Last night, a state in the Deep South voted to send a pro-choice, anti-death penalty Black preacher and an underemployed, Jewish millennial ex-journalist (who apparently listens to the Red Scare Podcast) to represent it in the U.S. Senate.
This is an ominous development for the Republican Party, and not only for its most immediate effects. Raphael Warnock’s defeat of Kelly Loeffler, and Jon Ossoff’s (apparent) victory over David Perdue in Georgia’s Senate runoff elections, have delivered the Democratic Party full control of the federal government. With 50 senators in the party’s caucus, and the tie-breaking vote of incoming Vice-President Kamala Harris, Democrats will have an effective majority in the upper chamber, enabling Biden’s Cabinet and judicial nominees to sail through with ease, and broadening the horizons of legislative possibility. The $2,000 COVID-19 stimulus checks that McConnell chose to block, in defiance of Donald Trump’s wishes and his own incumbents’ best interests, are poised for delivery — now, under Biden’s watch instead of a Republican’s. Should Clarence Thomas or Samuel Alito take ill in the next two years, the conservatives’ coveted 6-3 Supreme Court majority will be promptly reduced. It is at least conceivable, though admittedly unlikely, that Senate Democrats will abolish the filibuster and pass reforms that reduce the GOP’s counter-majoritarian power, such as restrictions on partisan gerrymandering and D.C. and/or Puerto Rico statehood.
But the Democrats’ double upset is also a grim portent for the GOP’s post-Trump electoral prospects. One shouldn’t read too much into special elections. The dynamics that govern irregular off-year contests and those that shape ordinary elections are very different. And a double-header runoff contest for control of the U.S. Senate, held amid a historic pandemic and a lame-duck president’s coup attempt, is an especially atypical special election. Nevertheless, Tuesday’s results suggest that “Trumpism without Trump” is a losing hand for the Republican Party. And it’s not clear that the GOP can deal itself a new one.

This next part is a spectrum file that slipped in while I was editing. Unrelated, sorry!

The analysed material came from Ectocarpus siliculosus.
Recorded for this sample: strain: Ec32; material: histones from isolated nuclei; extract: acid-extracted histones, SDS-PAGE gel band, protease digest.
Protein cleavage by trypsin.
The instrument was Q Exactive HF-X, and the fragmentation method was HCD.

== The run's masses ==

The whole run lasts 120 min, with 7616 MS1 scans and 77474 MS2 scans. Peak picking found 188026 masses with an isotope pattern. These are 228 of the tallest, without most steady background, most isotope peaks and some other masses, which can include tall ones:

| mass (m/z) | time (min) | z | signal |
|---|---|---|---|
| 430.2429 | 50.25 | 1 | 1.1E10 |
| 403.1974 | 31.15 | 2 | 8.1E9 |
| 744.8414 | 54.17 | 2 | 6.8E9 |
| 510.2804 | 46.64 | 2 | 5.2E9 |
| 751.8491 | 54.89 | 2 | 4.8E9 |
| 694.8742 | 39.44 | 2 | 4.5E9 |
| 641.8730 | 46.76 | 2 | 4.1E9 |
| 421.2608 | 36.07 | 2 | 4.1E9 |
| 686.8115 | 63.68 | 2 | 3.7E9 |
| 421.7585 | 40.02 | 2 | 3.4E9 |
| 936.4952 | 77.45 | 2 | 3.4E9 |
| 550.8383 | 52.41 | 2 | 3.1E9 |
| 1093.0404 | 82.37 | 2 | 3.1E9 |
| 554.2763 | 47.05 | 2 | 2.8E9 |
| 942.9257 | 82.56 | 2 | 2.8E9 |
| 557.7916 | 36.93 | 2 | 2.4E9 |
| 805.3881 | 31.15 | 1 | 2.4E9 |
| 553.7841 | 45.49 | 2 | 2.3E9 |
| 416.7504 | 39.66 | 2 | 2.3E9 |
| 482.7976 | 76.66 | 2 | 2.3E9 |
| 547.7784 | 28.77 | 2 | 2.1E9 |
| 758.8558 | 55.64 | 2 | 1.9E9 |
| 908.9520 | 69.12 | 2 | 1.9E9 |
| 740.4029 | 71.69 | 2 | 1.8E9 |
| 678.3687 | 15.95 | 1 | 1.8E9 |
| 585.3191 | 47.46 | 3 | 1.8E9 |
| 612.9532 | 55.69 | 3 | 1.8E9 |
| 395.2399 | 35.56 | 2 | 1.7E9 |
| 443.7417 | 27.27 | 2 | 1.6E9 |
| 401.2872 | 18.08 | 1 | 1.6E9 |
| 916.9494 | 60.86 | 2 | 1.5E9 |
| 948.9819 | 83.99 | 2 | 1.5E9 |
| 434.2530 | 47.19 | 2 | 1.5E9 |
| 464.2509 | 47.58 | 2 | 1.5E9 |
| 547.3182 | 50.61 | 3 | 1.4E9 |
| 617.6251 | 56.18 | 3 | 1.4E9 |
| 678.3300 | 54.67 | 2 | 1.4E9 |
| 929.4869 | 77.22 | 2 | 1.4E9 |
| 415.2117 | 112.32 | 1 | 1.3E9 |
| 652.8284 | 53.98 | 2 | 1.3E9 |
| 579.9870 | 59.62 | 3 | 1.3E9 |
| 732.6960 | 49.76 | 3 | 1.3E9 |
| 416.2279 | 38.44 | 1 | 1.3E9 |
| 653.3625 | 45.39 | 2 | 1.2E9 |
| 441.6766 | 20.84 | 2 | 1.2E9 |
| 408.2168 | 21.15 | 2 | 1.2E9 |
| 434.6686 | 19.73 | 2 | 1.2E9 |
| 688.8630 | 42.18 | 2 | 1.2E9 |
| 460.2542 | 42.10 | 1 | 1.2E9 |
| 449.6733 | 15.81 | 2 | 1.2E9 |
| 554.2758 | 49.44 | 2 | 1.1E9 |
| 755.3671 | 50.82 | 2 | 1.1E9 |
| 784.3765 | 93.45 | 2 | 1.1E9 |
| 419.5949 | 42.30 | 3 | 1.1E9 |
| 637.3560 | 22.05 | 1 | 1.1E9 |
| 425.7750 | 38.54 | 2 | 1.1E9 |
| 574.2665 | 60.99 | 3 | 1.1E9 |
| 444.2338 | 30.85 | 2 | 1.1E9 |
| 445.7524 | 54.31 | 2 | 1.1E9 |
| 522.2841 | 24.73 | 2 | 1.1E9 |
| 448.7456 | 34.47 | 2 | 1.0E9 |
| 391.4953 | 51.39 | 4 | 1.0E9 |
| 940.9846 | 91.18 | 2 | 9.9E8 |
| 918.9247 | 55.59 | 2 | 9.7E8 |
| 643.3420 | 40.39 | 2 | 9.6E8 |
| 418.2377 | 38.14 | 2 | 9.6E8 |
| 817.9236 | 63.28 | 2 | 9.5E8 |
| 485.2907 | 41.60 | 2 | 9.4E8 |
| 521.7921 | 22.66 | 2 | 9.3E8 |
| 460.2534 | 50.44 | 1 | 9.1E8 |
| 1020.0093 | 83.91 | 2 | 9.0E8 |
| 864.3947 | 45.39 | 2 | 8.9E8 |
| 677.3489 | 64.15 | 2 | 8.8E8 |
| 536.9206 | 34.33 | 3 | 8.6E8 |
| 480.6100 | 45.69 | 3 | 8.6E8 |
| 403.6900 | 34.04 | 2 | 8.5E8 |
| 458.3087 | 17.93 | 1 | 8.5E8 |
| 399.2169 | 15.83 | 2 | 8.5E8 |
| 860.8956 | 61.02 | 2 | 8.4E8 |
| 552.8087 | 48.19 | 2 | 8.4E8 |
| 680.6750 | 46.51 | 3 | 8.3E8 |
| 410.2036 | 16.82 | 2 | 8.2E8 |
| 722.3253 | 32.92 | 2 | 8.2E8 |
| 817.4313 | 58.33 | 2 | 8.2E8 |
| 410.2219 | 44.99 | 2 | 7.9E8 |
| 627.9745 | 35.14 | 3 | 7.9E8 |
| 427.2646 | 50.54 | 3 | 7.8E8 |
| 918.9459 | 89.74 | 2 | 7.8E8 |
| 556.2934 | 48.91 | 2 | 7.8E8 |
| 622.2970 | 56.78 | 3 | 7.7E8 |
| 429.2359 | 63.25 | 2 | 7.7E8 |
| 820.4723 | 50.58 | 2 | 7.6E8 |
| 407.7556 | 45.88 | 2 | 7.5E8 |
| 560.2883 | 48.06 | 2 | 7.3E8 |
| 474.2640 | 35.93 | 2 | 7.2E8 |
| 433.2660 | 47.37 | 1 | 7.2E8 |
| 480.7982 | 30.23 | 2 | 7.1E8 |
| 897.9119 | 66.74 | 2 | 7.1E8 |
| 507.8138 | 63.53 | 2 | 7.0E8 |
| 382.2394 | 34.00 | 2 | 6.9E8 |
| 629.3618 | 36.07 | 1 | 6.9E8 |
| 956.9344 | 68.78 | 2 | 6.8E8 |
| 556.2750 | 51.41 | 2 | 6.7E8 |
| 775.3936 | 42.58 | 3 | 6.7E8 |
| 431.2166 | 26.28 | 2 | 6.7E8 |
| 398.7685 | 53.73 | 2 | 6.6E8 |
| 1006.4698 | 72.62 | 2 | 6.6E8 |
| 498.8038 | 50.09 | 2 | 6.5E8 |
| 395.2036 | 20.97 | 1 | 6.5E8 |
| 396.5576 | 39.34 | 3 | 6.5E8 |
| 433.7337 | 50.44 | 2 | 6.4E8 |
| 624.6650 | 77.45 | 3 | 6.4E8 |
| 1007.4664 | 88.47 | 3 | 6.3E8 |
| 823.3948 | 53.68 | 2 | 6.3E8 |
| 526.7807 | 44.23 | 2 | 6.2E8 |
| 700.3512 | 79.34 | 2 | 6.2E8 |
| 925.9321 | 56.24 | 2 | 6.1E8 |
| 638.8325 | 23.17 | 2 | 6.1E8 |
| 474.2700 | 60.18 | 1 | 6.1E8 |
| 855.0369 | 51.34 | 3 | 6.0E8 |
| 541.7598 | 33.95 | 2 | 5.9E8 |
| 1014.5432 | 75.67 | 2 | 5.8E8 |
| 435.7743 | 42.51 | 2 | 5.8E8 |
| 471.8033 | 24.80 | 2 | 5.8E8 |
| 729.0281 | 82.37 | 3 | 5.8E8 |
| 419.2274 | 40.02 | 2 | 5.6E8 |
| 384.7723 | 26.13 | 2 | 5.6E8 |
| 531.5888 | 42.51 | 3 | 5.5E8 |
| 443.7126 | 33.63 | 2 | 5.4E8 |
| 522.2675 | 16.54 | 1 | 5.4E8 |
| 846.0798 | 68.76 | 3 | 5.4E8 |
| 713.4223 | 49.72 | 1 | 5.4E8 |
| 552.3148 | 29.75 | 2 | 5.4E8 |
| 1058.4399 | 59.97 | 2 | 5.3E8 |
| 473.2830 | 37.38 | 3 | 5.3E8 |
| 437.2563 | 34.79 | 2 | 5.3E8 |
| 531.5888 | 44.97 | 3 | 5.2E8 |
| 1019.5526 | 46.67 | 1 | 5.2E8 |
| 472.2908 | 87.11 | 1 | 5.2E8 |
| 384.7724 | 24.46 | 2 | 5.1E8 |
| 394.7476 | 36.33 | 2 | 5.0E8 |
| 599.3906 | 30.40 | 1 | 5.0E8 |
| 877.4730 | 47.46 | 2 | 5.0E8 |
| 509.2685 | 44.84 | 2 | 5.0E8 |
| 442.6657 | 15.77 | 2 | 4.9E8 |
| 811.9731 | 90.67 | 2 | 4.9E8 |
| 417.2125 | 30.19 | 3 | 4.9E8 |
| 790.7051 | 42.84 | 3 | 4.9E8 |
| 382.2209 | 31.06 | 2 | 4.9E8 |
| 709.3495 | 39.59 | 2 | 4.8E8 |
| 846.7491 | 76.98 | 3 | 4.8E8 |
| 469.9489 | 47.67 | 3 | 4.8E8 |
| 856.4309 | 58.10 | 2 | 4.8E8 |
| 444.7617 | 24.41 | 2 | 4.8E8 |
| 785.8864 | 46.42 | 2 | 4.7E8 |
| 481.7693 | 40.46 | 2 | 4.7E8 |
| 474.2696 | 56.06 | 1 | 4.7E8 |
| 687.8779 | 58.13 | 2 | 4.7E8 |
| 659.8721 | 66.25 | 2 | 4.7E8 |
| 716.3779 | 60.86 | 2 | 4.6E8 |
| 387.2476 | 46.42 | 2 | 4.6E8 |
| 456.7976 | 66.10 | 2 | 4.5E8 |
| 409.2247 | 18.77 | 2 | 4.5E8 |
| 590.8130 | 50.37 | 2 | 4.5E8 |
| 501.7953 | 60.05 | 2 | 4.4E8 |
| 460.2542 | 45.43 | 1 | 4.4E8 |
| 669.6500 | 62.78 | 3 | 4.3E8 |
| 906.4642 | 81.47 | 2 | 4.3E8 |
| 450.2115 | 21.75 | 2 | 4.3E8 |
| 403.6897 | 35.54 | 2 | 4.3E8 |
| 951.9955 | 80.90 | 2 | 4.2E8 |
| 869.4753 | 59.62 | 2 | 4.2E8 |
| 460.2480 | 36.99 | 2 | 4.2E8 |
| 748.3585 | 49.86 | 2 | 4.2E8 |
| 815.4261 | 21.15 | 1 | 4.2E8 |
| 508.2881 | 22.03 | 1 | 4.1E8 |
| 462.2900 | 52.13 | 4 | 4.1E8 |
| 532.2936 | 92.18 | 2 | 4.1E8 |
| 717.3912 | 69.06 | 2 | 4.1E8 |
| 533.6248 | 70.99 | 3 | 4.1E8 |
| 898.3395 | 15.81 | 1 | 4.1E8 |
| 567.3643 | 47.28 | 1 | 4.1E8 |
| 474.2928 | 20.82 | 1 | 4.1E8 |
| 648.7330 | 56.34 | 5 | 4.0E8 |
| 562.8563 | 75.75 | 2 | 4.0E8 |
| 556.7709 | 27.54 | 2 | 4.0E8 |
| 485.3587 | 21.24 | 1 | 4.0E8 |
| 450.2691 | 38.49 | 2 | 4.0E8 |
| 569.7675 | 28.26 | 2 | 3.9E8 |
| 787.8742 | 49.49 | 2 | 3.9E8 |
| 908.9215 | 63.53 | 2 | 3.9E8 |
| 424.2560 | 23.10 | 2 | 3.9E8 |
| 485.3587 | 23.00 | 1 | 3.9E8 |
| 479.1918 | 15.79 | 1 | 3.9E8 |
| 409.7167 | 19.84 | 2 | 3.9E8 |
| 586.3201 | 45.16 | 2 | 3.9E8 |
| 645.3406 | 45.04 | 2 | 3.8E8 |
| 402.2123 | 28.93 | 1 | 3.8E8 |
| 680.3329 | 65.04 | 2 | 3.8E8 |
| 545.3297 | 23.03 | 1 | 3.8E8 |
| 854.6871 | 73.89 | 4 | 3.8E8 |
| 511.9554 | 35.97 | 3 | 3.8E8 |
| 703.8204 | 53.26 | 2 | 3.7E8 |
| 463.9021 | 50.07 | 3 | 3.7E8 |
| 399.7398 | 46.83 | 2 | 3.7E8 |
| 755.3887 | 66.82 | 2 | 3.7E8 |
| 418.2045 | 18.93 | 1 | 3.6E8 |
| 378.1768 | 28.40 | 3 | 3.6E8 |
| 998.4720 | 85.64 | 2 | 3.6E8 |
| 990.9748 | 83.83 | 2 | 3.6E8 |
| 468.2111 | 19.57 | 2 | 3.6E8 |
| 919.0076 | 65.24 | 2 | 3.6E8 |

In November, David Perdue won nearly 2 percent more votes than Jon Ossoff, while the Republican candidates in the other Georgia Senate race collectively claimed more votes than the Democratic ones. For this reason, most observers expected Republicans to prevail in the runoffs. But the electorate that assembled on January 5 was not the one that Trump had amassed two months earlier. Voter turnout in deep-red, rural counties Tuesday night was markedly lower than in deep-blue Atlanta. And although conservatives had hoped that Georgia’s formerly Republican suburbs would reveal that their support for Joe Biden was just a one-off — as their residents proved less pro-Democrat than anti-Trump — these leafy districts remained true blue. After backing Mitt Romney by 9 points in 2012, Gwinnett County went for Biden by 18 points last November, and for Warnock by 21 points last night.
If this is indicative of what the national electorate will look like in the post-Trump era, the Republican Party is in trouble.
The GOP’s biggest post-Trump liability derives from its greatest Trump-era asset. By making their 2016 standard-bearer an overtly racist, anti-intellectual celebrity — who was known by readers of the business press as a tragicomic con man, but by credulous viewers of reality television as a genius entrepreneur — the Republican Party accelerated the exodus of college-educated professionals from their coalition, and the outmigration of working-class whites from blue America. At first blush, this looked like a favorable trade for Republicans. Only about a third of U.S. adults have college degrees. And that minority is disproportionately concentrated in urban and suburban areas that are systematically underrepresented by America’s political institutions. Thus, by swapping diploma-bearing suburbanites for working-class whites, Republicans built a supremely efficient coalition — a voting base so well-distributed across space, they were able to win the presidency despite losing the popular vote by 2 million in 2016, expand their Senate majority despite a “blue wave” midterm in 2018, and shrink Nancy Pelosi’s House Majority despite Biden’s triumph in 2020.